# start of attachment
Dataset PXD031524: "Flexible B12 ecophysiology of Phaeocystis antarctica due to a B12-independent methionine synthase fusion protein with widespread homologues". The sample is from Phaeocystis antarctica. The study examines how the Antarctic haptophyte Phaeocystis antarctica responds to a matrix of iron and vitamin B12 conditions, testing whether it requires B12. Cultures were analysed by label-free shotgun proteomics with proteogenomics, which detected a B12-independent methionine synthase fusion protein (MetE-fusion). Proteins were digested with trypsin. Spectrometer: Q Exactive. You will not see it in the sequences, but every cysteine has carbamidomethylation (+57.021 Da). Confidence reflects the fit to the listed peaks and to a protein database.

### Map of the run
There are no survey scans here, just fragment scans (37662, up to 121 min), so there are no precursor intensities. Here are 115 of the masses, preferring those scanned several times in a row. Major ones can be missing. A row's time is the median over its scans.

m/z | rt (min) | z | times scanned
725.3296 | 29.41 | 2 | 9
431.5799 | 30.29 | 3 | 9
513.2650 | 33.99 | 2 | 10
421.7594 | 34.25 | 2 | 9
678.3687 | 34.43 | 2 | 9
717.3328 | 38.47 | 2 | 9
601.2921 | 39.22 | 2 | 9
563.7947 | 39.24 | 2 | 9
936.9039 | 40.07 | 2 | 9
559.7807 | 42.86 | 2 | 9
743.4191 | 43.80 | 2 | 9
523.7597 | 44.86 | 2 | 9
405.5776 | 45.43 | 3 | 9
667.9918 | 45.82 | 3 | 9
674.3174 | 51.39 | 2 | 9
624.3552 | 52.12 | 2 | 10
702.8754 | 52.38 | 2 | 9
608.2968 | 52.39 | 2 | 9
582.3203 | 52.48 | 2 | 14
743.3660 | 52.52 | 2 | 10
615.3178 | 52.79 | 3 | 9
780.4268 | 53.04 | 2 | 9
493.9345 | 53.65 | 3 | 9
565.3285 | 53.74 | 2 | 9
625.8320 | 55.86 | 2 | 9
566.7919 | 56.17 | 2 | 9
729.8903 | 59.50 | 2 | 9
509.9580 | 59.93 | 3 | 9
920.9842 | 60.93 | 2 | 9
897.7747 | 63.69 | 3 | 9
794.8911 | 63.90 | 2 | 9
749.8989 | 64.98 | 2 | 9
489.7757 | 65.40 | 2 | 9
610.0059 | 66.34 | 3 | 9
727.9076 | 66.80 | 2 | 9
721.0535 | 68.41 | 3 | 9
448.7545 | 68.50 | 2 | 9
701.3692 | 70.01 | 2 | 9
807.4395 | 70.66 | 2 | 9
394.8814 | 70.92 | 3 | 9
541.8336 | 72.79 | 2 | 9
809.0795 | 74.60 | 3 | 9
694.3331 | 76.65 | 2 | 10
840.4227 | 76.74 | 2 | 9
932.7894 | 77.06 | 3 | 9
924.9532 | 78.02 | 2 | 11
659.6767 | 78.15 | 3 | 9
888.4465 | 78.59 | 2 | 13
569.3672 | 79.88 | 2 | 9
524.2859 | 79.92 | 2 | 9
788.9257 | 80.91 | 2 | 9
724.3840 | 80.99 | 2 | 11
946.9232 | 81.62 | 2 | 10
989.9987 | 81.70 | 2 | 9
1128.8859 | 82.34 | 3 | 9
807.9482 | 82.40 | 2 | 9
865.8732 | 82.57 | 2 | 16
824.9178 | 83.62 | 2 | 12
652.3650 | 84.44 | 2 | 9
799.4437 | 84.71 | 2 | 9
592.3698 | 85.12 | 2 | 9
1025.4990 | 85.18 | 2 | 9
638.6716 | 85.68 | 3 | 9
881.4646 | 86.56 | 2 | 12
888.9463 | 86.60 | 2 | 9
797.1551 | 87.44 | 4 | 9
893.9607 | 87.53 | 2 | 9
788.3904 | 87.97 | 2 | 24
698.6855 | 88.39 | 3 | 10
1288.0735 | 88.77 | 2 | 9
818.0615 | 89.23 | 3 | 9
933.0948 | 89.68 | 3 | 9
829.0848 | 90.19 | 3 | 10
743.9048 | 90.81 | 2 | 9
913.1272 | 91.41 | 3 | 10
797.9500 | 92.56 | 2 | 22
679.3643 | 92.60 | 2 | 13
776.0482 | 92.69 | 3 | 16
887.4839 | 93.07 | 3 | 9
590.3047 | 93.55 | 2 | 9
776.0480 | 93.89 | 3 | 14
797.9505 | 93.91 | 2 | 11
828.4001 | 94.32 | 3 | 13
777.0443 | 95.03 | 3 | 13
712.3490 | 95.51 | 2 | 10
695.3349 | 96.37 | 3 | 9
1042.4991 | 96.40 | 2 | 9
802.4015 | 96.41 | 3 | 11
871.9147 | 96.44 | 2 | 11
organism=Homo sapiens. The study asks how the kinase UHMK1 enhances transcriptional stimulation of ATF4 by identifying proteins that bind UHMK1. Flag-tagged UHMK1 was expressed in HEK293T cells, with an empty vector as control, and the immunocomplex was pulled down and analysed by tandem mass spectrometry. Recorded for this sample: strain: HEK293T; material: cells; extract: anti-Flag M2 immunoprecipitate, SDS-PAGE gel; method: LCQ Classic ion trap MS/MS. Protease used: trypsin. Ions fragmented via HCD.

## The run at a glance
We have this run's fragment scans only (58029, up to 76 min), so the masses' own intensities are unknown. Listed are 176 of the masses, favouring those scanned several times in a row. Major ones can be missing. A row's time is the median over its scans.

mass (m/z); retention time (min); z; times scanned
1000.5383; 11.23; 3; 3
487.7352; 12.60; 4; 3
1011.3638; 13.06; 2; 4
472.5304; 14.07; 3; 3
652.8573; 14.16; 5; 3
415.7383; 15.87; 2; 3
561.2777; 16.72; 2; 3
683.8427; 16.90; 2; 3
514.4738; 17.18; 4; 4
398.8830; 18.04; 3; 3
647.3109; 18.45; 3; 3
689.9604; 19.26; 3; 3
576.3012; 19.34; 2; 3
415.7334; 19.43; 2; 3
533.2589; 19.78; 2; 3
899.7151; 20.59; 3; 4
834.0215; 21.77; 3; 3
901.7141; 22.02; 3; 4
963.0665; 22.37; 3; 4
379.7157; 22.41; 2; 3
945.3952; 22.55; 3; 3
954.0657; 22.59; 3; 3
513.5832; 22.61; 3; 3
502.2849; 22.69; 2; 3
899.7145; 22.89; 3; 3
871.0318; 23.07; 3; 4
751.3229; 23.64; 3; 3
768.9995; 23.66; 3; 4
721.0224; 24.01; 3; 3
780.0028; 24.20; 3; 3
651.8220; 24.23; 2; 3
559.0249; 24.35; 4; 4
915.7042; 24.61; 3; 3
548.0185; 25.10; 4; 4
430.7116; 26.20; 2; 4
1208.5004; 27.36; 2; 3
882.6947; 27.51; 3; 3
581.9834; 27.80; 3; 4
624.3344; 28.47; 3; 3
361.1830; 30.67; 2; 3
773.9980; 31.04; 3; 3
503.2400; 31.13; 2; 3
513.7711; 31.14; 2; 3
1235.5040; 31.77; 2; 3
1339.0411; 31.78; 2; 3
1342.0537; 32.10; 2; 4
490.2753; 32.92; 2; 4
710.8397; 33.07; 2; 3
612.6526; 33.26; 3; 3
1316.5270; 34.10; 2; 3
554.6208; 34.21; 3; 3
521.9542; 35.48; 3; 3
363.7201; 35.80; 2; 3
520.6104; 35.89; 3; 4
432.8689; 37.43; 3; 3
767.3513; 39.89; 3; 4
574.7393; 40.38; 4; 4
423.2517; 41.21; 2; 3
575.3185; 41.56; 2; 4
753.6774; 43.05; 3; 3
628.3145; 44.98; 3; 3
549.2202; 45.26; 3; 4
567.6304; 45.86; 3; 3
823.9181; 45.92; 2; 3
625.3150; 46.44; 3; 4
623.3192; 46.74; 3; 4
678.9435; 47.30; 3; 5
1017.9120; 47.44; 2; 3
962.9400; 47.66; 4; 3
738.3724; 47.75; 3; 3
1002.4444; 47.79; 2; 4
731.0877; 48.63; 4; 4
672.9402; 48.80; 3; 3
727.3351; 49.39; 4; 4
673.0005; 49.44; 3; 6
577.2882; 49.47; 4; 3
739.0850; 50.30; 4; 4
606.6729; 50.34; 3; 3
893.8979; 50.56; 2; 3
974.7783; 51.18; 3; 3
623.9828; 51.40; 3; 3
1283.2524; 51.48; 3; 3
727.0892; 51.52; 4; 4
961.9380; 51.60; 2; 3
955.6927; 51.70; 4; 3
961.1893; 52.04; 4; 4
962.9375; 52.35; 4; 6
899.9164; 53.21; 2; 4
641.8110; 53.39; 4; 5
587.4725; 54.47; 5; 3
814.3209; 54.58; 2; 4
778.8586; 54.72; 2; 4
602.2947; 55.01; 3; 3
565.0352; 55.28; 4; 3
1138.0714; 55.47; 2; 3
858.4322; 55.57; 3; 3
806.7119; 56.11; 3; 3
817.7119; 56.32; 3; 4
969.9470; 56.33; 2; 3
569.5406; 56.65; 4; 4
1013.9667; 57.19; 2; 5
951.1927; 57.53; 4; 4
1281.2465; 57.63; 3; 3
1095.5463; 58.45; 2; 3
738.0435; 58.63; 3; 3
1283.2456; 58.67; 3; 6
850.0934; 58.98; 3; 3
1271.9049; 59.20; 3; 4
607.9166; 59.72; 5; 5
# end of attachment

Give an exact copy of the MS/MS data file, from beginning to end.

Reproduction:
Dataset PXD031524: "Flexible B12 ecophysiology of Phaeocystis antarctica due to a B12-independent methionine synthase fusion protein with widespread homologues". The sample is from Phaeocystis antarctica. The study examines how the Antarctic haptophyte Phaeocystis antarctica responds to a matrix of iron and vitamin B12 conditions, testing whether it requires B12. Cultures were analysed by label-free shotgun proteomics with proteogenomics, which detected a B12-independent methionine synthase fusion protein (MetE-fusion). Proteins were digested with trypsin. Spectrometer: Q Exactive. You will not see it in the sequences, but every cysteine has carbamidomethylation (+57.021 Da). Confidence reflects the fit to the listed peaks and to a protein database.

### Map of the run
There are no survey scans here, just fragment scans (37662, up to 121 min), so there are no precursor intensities. Here are 115 of the masses, preferring those scanned several times in a row. Major ones can be missing. A row's time is the median over its scans.

m/z | rt (min) | z | times scanned
725.3296 | 29.41 | 2 | 9
431.5799 | 30.29 | 3 | 9
513.2650 | 33.99 | 2 | 10
421.7594 | 34.25 | 2 | 9
678.3687 | 34.43 | 2 | 9
717.3328 | 38.47 | 2 | 9
601.2921 | 39.22 | 2 | 9
563.7947 | 39.24 | 2 | 9
936.9039 | 40.07 | 2 | 9
559.7807 | 42.86 | 2 | 9
743.4191 | 43.80 | 2 | 9
523.7597 | 44.86 | 2 | 9
405.5776 | 45.43 | 3 | 9
667.9918 | 45.82 | 3 | 9
674.3174 | 51.39 | 2 | 9
624.3552 | 52.12 | 2 | 10
702.8754 | 52.38 | 2 | 9
608.2968 | 52.39 | 2 | 9
582.3203 | 52.48 | 2 | 14
743.3660 | 52.52 | 2 | 10
615.3178 | 52.79 | 3 | 9
780.4268 | 53.04 | 2 | 9
493.9345 | 53.65 | 3 | 9
565.3285 | 53.74 | 2 | 9
625.8320 | 55.86 | 2 | 9
566.7919 | 56.17 | 2 | 9
729.8903 | 59.50 | 2 | 9
509.9580 | 59.93 | 3 | 9
920.9842 | 60.93 | 2 | 9
897.7747 | 63.69 | 3 | 9
794.8911 | 63.90 | 2 | 9
749.8989 | 64.98 | 2 | 9
489.7757 | 65.40 | 2 | 9
610.0059 | 66.34 | 3 | 9
727.9076 | 66.80 | 2 | 9
721.0535 | 68.41 | 3 | 9
448.7545 | 68.50 | 2 | 9
701.3692 | 70.01 | 2 | 9
807.4395 | 70.66 | 2 | 9
394.8814 | 70.92 | 3 | 9
541.8336 | 72.79 | 2 | 9
809.0795 | 74.60 | 3 | 9
694.3331 | 76.65 | 2 | 10
840.4227 | 76.74 | 2 | 9
932.7894 | 77.06 | 3 | 9
924.9532 | 78.02 | 2 | 11
659.6767 | 78.15 | 3 | 9
888.4465 | 78.59 | 2 | 13
569.3672 | 79.88 | 2 | 9
524.2859 | 79.92 | 2 | 9
788.9257 | 80.91 | 2 | 9
724.3840 | 80.99 | 2 | 11
946.9232 | 81.62 | 2 | 10
989.9987 | 81.70 | 2 | 9
1128.8859 | 82.34 | 3 | 9
807.9482 | 82.40 | 2 | 9
865.8732 | 82.57 | 2 | 16
824.9178 | 83.62 | 2 | 12
652.3650 | 84.44 | 2 | 9
799.4437 | 84.71 | 2 | 9
592.3698 | 85.12 | 2 | 9
1025.4990 | 85.18 | 2 | 9
638.6716 | 85.68 | 3 | 9
881.4646 | 86.56 | 2 | 12
888.9463 | 86.60 | 2 | 9
797.1551 | 87.44 | 4 | 9
893.9607 | 87.53 | 2 | 9
788.3904 | 87.97 | 2 | 24
698.6855 | 88.39 | 3 | 10
1288.0735 | 88.77 | 2 | 9
818.0615 | 89.23 | 3 | 9
933.0948 | 89.68 | 3 | 9
829.0848 | 90.19 | 3 | 10
743.9048 | 90.81 | 2 | 9
913.1272 | 91.41 | 3 | 10
797.9500 | 92.56 | 2 | 22
679.3643 | 92.60 | 2 | 13
776.0482 | 92.69 | 3 | 16
887.4839 | 93.07 | 3 | 9
590.3047 | 93.55 | 2 | 9
776.0480 | 93.89 | 3 | 14
797.9505 | 93.91 | 2 | 11
828.4001 | 94.32 | 3 | 13
777.0443 | 95.03 | 3 | 13
712.3490 | 95.51 | 2 | 10
695.3349 | 96.37 | 3 | 9
1042.4991 | 96.40 | 2 | 9
802.4015 | 96.41 | 3 | 11
871.9147 | 96.44 | 2 | 11
organism=Homo sapiens. The study asks how the kinase UHMK1 enhances transcriptional stimulation of ATF4 by identifying proteins that bind UHMK1. Flag-tagged UHMK1 was expressed in HEK293T cells, with an empty vector as control, and the immunocomplex was pulled down and analysed by tandem mass spectrometry. Recorded for this sample: strain: HEK293T; material: cells; extract: anti-Flag M2 immunoprecipitate, SDS-PAGE gel; method: LCQ Classic ion trap MS/MS. Protease used: trypsin. Ions fragmented via HCD.

## The run at a glance
We have this run's fragment scans only (58029, up to 76 min), so the masses' own intensities are unknown. Listed are 176 of the masses, favouring those scanned several times in a row. Major ones can be missing. A row's time is the median over its scans.

mass (m/z); retention time (min); z; times scanned
1000.5383; 11.23; 3; 3
487.7352; 12.60; 4; 3
1011.3638; 13.06; 2; 4
472.5304; 14.07; 3; 3
652.8573; 14.16; 5; 3
415.7383; 15.87; 2; 3
561.2777; 16.72; 2; 3
683.8427; 16.90; 2; 3
514.4738; 17.18; 4; 4
398.8830; 18.04; 3; 3
647.3109; 18.45; 3; 3
689.9604; 19.26; 3; 3
576.3012; 19.34; 2; 3
415.7334; 19.43; 2; 3
533.2589; 19.78; 2; 3
899.7151; 20.59; 3; 4
834.0215; 21.77; 3; 3
901.7141; 22.02; 3; 4
963.0665; 22.37; 3; 4
379.7157; 22.41; 2; 3
945.3952; 22.55; 3; 3
954.0657; 22.59; 3; 3
513.5832; 22.61; 3; 3
502.2849; 22.69; 2; 3
899.7145; 22.89; 3; 3
871.0318; 23.07; 3; 4
751.3229; 23.64; 3; 3
768.9995; 23.66; 3; 4
721.0224; 24.01; 3; 3
780.0028; 24.20; 3; 3
651.8220; 24.23; 2; 3
559.0249; 24.35; 4; 4
915.7042; 24.61; 3; 3
548.0185; 25.10; 4; 4
430.7116; 26.20; 2; 4
1208.5004; 27.36; 2; 3
882.6947; 27.51; 3; 3
581.9834; 27.80; 3; 4
624.3344; 28.47; 3; 3
361.1830; 30.67; 2; 3
773.9980; 31.04; 3; 3
503.2400; 31.13; 2; 3
513.7711; 31.14; 2; 3
1235.5040; 31.77; 2; 3
1339.0411; 31.78; 2; 3
1342.0537; 32.10; 2; 4
490.2753; 32.92; 2; 4
710.8397; 33.07; 2; 3
612.6526; 33.26; 3; 3
1316.5270; 34.10; 2; 3
554.6208; 34.21; 3; 3
521.9542; 35.48; 3; 3
363.7201; 35.80; 2; 3
520.6104; 35.89; 3; 4
432.8689; 37.43; 3; 3
767.3513; 39.89; 3; 4
574.7393; 40.38; 4; 4
423.2517; 41.21; 2; 3
575.3185; 41.56; 2; 4
753.6774; 43.05; 3; 3
628.3145; 44.98; 3; 3
549.2202; 45.26; 3; 4
567.6304; 45.86; 3; 3
823.9181; 45.92; 2; 3
625.3150; 46.44; 3; 4
623.3192; 46.74; 3; 4
678.9435; 47.30; 3; 5
1017.9120; 47.44; 2; 3
962.9400; 47.66; 4; 3
738.3724; 47.75; 3; 3
1002.4444; 47.79; 2; 4
731.0877; 48.63; 4; 4
672.9402; 48.80; 3; 3
727.3351; 49.39; 4; 4
673.0005; 49.44; 3; 6
577.2882; 49.47; 4; 3
739.0850; 50.30; 4; 4
606.6729; 50.34; 3; 3
893.8979; 50.56; 2; 3
974.7783; 51.18; 3; 3
623.9828; 51.40; 3; 3
1283.2524; 51.48; 3; 3
727.0892; 51.52; 4; 4
961.9380; 51.60; 2; 3
955.6927; 51.70; 4; 3
961.1893; 52.04; 4; 4
962.9375; 52.35; 4; 6
899.9164; 53.21; 2; 4
641.8110; 53.39; 4; 5
587.4725; 54.47; 5; 3
814.3209; 54.58; 2; 4
778.8586; 54.72; 2; 4
602.2947; 55.01; 3; 3
565.0352; 55.28; 4; 3
1138.0714; 55.47; 2; 3
858.4322; 55.57; 3; 3
806.7119; 56.11; 3; 3
817.7119; 56.32; 3; 4
969.9470; 56.33; 2; 3
569.5406; 56.65; 4; 4
1013.9667; 57.19; 2; 5
951.1927; 57.53; 4; 4
1281.2465; 57.63; 3; 3
1095.5463; 58.45; 2; 3
738.0435; 58.63; 3; 3
1283.2456; 58.67; 3; 6
850.0934; 58.98; 3; 3
1271.9049; 59.20; 3; 4
607.9166; 59.72; 5; 5